Jimmy Carr

Capital offence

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This article is from 2007.

Jimmy Carr

These days, whenever you speak to a stand-up about offensive comedy, they seem to be united on one thing: audiences should just lighten up a bit. Or some of them anyway; you wouldn’t want to generalise. While they understand that certain individuals will have their own little areas of concern that they feel aren’t suitable for comedy, they just wish they would keep their feelings to themselves. Or, even better, just be offended by everything and don’t go to see comedy, or strap yourselves in and be offended by nothing. ‘One person came up to me after a show and said that they really liked the stuff about retarded children, they loved the stuff about gypsies, that was fine but they had a child with ADD, so the joke about that wasn’t funny,’ Carr tells me over the phone from Montreal, where he is taking his part in that city’s annual comedy festival. ‘So, everything else is fine, as long as it doesn’t affect you? Now you are the arbiter of good taste?’

The right to offend is almost like a sacred oath for modern comics which allows them to crank up the nastiness and leave a crowd laughing almost involuntarily or shifting uncomfortably in their seats. For Carr, the gag which produces a mixture of the two is the moment when comedy makes its most profound impact. With this year’s Fringe show, Carr will once again test the limits of tolerance among his gathering. And over eight nights at a full Edinburgh International Conference Centre that’s a lot of potential outrage.

‘You know, sometimes a joke is just based on hate and thinking that you’re better than someone else,’ reckons Carr. ‘But if it doesn’t involve those things, then I think it’s OK. A lot of the time it’s just wordplay and what happens is that jokes aren’t offensive until someone tells a person that they could further their cause with this joke. There was that case with Little Britain, where they did that joke about the woman who had a problem with her bladder and suddenly there was some complaints from the National Women’s Loose Bladder Association and the woman who was interviewed was very honest and said that they’d made a complaint because people didn’t know about this problem and it was very good publicity for the cause.’

Of course the knock-on effect is that any deeply hurt member of the public who gets in the news complaining about a joke will only serve to add on a few extra ticket sales for that comic. Being offensive very rarely damages careers these days. When Julian Clary made a live-on-air reference to fisting Norman Lamont backstage at the British Comedy Awards in 1993, the next day’s papers virtually wrote Clary’s showbusiness obituary. This month, he is appearing at the Book Festival with his debut novel and has cropped up on children’s television presenting dog training shows.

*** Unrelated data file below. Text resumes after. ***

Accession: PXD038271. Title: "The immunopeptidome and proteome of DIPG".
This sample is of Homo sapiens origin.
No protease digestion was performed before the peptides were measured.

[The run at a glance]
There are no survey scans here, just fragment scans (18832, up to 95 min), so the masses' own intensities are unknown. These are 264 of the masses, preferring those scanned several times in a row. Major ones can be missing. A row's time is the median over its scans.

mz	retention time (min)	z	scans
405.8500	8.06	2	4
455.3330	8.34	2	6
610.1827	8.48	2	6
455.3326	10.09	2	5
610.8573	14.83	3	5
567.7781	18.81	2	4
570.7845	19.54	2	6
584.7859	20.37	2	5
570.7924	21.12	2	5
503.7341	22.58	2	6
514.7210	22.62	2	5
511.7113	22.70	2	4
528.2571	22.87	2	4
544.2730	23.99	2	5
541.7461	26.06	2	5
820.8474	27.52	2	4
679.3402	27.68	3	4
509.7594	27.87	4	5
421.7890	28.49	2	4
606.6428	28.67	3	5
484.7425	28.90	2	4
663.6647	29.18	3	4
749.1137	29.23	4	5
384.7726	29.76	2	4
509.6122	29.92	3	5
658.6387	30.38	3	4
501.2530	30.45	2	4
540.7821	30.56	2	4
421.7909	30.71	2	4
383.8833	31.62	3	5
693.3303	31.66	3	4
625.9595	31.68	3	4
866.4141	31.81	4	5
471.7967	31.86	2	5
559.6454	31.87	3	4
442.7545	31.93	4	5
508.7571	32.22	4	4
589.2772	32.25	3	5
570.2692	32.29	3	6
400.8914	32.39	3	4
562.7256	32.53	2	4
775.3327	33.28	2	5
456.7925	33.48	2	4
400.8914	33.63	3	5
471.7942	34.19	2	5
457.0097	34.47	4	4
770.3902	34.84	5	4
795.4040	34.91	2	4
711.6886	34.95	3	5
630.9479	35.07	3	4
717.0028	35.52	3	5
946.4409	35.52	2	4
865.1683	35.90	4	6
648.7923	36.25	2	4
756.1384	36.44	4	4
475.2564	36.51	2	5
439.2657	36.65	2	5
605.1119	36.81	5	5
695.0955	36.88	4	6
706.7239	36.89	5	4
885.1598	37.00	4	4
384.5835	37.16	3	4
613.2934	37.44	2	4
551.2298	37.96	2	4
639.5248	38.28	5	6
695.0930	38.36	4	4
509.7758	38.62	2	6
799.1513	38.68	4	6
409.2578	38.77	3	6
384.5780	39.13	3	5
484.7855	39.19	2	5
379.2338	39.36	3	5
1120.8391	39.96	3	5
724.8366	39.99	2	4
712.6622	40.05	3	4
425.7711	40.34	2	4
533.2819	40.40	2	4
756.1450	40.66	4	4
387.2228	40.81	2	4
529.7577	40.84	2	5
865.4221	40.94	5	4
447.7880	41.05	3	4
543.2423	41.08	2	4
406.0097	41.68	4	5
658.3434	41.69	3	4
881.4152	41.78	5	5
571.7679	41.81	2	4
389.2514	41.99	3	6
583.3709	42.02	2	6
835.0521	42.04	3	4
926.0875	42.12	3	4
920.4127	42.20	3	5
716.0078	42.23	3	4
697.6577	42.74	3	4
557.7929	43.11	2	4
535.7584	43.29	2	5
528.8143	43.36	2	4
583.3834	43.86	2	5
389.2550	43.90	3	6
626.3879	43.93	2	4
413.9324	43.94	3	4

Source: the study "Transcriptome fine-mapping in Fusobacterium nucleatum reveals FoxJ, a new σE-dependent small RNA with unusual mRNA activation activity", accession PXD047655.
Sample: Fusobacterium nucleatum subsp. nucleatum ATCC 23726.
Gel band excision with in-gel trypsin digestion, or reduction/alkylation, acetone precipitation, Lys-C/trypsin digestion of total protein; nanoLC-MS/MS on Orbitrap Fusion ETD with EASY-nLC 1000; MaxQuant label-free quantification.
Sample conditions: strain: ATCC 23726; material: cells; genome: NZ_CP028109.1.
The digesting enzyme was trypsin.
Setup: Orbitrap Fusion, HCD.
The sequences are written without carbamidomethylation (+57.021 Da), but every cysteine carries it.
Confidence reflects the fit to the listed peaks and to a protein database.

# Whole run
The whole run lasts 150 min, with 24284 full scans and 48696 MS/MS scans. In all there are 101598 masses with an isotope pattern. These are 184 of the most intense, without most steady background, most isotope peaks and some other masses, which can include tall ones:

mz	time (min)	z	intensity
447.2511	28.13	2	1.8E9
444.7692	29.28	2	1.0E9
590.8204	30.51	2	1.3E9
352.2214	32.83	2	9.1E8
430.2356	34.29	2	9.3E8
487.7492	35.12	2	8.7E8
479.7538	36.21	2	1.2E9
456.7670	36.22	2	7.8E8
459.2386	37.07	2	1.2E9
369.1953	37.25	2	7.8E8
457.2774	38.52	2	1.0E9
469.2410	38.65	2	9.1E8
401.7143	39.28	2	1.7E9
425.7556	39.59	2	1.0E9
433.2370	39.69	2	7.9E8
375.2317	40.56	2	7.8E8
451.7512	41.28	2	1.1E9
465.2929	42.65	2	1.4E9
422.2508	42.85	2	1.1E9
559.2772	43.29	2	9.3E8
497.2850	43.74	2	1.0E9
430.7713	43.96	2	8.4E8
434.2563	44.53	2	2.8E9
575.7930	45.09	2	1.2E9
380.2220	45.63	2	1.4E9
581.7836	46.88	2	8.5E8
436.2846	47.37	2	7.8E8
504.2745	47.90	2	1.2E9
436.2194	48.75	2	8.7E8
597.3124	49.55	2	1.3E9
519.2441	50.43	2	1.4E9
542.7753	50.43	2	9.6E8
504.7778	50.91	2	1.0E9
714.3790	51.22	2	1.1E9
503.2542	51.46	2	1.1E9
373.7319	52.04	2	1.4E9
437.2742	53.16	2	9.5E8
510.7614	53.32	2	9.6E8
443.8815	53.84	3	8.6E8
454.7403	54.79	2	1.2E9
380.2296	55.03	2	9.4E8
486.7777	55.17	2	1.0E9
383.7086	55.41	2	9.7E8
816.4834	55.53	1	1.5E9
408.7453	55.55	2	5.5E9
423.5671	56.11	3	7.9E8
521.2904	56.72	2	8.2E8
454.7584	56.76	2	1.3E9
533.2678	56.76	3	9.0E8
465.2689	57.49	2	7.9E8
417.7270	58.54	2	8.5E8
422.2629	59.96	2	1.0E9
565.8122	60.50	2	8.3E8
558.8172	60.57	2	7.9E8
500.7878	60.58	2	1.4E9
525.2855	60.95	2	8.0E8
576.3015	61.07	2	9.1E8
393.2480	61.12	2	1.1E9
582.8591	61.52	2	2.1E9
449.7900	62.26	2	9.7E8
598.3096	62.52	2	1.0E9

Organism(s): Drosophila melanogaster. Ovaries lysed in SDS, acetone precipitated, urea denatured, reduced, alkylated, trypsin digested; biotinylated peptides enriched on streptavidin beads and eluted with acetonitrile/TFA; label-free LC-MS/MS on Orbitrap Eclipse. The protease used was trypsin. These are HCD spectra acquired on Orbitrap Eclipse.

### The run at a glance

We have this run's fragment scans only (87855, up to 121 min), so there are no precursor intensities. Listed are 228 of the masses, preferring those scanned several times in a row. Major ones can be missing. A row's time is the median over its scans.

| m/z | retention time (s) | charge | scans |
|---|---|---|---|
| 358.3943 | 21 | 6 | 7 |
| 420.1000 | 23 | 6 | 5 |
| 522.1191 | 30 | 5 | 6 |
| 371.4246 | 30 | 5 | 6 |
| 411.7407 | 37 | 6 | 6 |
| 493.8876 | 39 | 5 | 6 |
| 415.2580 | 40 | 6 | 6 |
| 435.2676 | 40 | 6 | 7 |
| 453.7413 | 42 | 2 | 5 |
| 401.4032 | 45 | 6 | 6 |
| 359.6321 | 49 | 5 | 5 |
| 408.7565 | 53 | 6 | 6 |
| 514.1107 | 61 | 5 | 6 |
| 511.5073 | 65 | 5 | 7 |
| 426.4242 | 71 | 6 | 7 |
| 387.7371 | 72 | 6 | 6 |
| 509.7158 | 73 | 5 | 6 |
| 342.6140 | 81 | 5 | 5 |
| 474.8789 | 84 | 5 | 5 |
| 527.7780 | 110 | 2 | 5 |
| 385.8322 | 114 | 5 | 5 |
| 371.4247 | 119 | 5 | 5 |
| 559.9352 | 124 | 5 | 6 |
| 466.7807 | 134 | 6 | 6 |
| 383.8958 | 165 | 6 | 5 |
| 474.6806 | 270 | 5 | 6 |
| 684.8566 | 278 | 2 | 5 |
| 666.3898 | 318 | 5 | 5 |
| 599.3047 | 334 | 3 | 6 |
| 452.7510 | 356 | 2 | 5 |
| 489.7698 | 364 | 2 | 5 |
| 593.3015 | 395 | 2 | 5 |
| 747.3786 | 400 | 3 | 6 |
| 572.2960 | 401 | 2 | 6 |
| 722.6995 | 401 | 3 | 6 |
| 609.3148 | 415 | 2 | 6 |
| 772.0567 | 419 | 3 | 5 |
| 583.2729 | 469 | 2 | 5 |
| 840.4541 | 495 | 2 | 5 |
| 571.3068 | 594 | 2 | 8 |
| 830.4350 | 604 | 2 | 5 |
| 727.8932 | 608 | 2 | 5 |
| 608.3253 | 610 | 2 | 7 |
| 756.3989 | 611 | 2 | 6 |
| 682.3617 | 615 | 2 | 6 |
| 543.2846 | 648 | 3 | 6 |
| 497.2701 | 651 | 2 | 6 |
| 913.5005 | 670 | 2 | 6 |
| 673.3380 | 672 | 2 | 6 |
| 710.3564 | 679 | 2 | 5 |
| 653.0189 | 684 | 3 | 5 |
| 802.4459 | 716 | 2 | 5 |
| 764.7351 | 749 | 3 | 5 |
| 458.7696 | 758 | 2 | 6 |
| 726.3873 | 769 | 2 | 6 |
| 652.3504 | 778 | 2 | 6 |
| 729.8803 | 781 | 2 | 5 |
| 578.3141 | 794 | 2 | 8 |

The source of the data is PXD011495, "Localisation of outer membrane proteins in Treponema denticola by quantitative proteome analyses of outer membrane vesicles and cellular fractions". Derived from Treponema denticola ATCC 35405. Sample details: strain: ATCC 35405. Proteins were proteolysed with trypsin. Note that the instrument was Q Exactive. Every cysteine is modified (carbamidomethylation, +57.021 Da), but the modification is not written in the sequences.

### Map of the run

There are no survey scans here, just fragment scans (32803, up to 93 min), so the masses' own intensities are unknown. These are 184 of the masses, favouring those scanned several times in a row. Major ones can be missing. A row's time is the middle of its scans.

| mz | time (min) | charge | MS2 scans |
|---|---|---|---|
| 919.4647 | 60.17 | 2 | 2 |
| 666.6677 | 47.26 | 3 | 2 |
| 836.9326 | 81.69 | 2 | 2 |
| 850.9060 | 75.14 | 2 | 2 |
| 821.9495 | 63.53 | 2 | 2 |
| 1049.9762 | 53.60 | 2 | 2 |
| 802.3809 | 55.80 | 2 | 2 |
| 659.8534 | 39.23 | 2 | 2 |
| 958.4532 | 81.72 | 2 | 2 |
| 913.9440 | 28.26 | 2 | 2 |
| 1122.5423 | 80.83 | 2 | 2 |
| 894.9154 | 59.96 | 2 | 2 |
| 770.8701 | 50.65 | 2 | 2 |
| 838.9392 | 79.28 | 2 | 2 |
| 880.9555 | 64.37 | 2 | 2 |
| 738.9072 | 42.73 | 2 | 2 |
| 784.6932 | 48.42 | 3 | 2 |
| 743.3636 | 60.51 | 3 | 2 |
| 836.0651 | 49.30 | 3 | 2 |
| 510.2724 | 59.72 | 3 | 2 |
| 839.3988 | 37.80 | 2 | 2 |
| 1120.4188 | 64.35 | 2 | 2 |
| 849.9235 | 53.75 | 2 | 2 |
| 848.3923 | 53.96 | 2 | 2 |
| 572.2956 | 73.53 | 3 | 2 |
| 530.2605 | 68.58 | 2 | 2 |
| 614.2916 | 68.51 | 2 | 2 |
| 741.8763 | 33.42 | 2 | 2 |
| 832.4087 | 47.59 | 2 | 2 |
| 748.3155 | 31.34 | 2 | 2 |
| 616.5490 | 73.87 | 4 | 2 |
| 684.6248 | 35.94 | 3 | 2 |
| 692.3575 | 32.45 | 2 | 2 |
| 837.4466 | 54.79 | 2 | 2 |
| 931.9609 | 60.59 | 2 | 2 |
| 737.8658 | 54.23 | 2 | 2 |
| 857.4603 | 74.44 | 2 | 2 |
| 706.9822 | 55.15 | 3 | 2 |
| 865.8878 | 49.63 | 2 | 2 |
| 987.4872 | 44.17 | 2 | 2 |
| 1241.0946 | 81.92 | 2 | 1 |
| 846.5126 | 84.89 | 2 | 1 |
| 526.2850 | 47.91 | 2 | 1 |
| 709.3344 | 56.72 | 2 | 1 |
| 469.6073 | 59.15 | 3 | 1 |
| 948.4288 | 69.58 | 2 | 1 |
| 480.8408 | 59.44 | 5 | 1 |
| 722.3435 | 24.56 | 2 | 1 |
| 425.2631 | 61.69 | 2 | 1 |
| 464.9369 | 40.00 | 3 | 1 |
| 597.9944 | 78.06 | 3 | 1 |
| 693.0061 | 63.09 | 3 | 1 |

‘For me, it’s just nice to be discussed and for people to take a view,’ Carr says of any adverse reaction to his material. ‘But if someone thinks I’m funny, they’re right; if someone thinks I’m not funny, they’re right. That’s the end of the story really, and if you have to make it more of a story then you’ll find a reason: “I don’t like him because he does stuff that’s misogynistic, or he said something that’s homophobic”. Well, I’m neither of those things. These are just little wordplays that titillate and excite. It’s almost pornographic in a sense, the idea that, “he said that thing that you can’t say and it’s kind of fun; I can’t look away”.’
From the moment Carr took his place within the comedy fraternity, people have found it difficult to look away (this isn’t just a cheap swipe at the fact that for a while, whenever you switched onto Channel 4, there he would be providing the filler material to the 100 Greatest Whatevers). Disenchanted with the world of marketing at Shell, this Cambridge graduate of Social and Political Sciences (‘I don’t know whether it’s helped my career but it’s won me a couple of pub quizzes over the years’) snapped up the offer of voluntary redundancy when the company was expecting the youthful likes of him to stay on.

A comedy fan by nature, he had started to write some gags in his last few months at the company, and was happy to take the money and run off to a new life.

‘I arrived at comedy quite dead set on it,’ he recalls. ‘I’m seen by some people as avaricious but I thought I was a massive success as soon as I started playing the Comedy Store. The way it works is that you go to see Eddie Izzard playing for an hour and you think, “my god I could never do that”. Then you go to the Comedy Store and watch guys do fantastic 20-minute sets and think, “I could never do that”. Eventually you go to the Dog and Duck in Stepney and watch some new acts do five or ten minutes, and you look at the awful ones and think, “well, I could do that.” That’s how it starts off.’

Carr’s Edinburgh debut was with the Rubbernecker gang from 2001 fronted by Ricky Gervais and numbered by Stephen Merchant and Robin Ince. Carr’s short sharp shocks and Derek Nimmo-esque faux innocence still remain fresh in the memory and have been honed and chiselled to pinpoint perfection through Fringe shows such as the Perrier-nominated Bare-Faced Ambition through to last year’s Gag Reflex.

This year he is a Repeat Offender and promises another rough ride for those of a sensitive disposition. ‘I’ve got four or five jokes which are genuinely the most “oh, I can’t believe that’s a joke” that I’ve ever written. I wouldn’t really call them offensive, but they’re perhaps things that people might not have thought were now subject matters that jokes could be done about.’ Brace yourselves.

Jimmy Carr, EICC, 0870 4000 886, 16–26 Aug (not 20–22), 9pm, £14 (£12).

This article is from 2007.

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